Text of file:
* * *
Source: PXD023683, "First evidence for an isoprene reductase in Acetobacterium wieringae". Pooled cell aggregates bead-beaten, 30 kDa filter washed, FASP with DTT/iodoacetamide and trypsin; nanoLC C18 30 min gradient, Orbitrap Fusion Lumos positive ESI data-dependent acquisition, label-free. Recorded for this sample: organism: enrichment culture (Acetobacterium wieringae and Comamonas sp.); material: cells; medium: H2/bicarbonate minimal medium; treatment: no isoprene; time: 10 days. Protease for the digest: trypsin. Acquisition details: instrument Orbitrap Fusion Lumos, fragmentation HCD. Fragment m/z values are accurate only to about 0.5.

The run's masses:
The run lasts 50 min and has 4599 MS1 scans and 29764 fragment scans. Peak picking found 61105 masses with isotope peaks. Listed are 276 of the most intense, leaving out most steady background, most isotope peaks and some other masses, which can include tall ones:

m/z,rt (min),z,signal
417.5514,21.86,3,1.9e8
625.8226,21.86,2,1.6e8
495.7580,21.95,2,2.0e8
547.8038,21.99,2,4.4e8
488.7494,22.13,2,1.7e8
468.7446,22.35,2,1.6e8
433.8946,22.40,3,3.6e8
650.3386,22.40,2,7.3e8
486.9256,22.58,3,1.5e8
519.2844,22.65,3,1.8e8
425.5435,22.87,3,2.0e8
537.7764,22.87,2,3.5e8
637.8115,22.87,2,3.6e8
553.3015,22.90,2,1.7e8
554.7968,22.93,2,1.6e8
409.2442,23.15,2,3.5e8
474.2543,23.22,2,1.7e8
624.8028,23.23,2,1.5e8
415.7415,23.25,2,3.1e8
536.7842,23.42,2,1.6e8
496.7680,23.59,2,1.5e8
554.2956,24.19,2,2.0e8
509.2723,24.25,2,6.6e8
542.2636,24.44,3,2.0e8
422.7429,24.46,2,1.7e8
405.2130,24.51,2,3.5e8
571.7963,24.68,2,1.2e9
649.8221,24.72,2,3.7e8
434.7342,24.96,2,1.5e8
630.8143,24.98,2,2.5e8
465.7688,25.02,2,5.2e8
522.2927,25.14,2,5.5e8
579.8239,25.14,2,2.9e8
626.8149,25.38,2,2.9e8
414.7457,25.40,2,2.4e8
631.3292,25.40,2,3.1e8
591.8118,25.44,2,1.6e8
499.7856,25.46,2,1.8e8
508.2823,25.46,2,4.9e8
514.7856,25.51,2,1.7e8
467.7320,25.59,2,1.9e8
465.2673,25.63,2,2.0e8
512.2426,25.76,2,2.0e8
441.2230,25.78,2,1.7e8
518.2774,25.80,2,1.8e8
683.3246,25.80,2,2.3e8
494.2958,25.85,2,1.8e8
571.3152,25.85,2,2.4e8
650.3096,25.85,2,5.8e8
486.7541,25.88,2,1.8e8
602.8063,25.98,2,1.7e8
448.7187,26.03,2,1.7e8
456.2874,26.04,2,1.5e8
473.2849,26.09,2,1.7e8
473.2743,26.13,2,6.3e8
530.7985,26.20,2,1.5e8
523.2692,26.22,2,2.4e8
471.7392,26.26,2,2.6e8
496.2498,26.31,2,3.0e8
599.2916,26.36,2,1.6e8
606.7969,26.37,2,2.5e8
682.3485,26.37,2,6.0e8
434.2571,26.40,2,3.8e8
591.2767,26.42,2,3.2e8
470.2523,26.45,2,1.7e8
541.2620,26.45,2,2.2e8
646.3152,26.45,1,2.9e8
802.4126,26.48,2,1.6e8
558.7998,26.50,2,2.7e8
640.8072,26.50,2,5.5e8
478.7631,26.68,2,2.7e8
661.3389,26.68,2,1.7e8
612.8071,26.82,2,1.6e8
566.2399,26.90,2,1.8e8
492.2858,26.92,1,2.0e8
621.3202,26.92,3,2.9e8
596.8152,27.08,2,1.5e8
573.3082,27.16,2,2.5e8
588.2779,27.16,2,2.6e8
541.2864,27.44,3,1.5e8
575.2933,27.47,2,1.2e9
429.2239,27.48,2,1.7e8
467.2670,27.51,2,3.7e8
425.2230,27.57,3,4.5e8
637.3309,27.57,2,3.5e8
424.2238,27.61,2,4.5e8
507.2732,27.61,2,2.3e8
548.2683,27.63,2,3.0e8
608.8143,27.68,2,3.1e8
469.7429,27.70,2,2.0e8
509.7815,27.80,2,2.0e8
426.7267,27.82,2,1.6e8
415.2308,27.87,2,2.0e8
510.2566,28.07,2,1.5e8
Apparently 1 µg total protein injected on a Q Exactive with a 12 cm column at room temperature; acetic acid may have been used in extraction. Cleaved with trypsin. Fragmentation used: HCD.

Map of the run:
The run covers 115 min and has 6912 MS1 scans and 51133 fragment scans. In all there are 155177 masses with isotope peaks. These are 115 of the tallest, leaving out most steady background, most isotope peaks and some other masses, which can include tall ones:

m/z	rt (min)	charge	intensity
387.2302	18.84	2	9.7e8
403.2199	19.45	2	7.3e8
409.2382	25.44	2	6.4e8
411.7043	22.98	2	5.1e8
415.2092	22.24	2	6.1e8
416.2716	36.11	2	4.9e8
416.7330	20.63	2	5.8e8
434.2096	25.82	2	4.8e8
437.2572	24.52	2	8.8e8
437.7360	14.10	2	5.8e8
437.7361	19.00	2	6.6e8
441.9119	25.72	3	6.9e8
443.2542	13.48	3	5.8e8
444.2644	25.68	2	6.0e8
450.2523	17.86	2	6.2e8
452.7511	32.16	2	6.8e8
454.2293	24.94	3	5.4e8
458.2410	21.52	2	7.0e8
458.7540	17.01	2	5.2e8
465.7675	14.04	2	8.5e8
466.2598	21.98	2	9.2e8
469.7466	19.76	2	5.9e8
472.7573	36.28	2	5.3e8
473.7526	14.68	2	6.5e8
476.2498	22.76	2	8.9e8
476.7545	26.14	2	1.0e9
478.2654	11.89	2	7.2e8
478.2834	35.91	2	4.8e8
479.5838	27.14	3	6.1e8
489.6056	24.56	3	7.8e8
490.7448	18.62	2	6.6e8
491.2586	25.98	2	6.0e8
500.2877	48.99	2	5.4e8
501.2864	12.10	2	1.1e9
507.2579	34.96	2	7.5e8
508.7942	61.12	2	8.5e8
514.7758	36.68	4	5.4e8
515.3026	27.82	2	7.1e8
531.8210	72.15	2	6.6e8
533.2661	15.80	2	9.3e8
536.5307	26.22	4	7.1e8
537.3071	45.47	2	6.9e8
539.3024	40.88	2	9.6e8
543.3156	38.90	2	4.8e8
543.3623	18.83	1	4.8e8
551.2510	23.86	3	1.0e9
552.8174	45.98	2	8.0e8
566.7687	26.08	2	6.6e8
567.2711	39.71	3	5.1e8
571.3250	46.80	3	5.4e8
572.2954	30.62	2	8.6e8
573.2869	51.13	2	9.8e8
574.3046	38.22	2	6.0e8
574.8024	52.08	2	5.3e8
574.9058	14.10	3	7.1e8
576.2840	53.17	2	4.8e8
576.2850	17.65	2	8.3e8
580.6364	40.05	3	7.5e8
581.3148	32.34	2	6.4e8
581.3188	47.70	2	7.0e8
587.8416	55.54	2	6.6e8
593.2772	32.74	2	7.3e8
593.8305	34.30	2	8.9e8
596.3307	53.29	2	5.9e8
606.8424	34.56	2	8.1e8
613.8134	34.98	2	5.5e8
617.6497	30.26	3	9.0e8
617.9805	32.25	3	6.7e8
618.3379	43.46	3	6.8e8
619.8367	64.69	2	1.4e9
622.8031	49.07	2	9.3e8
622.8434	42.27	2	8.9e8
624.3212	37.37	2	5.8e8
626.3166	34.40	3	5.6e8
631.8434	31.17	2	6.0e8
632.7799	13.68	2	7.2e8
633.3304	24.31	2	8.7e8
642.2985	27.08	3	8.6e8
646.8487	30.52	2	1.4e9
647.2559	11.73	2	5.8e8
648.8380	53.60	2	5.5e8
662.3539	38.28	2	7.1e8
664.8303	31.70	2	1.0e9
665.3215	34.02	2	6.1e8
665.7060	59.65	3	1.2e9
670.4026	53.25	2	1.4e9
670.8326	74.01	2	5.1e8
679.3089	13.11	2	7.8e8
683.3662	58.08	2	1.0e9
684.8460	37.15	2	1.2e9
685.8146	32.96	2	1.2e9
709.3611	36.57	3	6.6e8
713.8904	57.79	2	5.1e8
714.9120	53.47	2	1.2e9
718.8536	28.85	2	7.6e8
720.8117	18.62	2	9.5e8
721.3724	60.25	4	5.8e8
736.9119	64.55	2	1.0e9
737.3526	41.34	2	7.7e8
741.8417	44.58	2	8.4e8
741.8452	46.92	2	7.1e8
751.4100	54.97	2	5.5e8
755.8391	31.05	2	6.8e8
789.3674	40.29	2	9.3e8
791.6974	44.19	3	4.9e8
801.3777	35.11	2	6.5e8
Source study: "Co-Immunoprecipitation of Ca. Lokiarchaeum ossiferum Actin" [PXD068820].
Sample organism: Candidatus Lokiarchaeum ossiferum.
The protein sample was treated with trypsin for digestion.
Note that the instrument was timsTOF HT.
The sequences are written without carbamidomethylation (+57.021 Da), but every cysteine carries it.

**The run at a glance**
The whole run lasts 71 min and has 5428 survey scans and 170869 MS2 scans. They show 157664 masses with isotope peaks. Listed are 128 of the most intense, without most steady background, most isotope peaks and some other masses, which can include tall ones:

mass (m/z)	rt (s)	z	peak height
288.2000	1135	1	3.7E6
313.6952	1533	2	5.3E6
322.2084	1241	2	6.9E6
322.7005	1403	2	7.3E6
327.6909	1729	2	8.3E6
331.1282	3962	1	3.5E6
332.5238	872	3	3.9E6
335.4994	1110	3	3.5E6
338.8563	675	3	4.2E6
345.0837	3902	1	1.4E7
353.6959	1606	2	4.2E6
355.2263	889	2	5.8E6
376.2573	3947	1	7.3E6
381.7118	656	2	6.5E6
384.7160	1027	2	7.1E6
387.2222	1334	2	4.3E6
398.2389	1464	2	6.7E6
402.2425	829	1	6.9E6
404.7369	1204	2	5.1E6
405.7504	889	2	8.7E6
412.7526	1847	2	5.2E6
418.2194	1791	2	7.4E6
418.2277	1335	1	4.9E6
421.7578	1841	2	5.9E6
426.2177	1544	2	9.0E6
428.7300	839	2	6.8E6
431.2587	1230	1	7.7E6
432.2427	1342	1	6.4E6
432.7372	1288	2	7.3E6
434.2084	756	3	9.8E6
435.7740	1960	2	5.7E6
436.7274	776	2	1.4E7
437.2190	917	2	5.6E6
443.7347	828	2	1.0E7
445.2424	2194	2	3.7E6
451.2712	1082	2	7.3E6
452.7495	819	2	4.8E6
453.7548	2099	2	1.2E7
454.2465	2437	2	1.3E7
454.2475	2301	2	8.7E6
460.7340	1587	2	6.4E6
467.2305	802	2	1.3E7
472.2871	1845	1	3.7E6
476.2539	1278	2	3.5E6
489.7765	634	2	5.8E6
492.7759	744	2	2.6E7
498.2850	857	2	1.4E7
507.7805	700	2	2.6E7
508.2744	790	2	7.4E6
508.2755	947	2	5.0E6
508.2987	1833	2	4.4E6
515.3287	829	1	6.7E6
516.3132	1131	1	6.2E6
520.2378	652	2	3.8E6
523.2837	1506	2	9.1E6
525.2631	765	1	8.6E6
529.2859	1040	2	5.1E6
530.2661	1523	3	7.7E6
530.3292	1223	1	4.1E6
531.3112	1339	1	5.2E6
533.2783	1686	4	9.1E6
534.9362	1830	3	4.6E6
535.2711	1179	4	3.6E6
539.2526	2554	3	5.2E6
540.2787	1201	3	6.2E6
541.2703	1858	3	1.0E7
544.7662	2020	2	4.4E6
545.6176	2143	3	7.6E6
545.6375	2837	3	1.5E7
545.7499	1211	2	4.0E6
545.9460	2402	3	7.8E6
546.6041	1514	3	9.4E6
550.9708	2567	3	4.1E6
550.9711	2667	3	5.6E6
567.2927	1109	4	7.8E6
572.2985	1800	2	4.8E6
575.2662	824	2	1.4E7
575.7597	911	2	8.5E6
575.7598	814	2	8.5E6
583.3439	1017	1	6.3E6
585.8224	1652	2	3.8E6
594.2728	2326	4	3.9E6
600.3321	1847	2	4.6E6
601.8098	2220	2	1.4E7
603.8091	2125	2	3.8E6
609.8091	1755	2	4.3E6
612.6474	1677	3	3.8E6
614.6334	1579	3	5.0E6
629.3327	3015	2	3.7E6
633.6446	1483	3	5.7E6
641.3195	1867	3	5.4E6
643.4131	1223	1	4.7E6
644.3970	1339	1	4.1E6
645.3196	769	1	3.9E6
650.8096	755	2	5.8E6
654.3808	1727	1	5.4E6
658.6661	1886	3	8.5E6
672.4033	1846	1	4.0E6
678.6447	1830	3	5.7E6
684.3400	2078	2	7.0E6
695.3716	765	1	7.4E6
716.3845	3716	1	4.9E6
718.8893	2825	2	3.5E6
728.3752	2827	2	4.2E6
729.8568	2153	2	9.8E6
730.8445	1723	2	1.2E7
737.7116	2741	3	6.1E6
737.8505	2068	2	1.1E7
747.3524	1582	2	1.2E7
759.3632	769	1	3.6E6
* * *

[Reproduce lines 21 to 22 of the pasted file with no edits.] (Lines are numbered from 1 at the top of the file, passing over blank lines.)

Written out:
474.2543,23.22,2,1.7e8
624.8028,23.23,2,1.5e8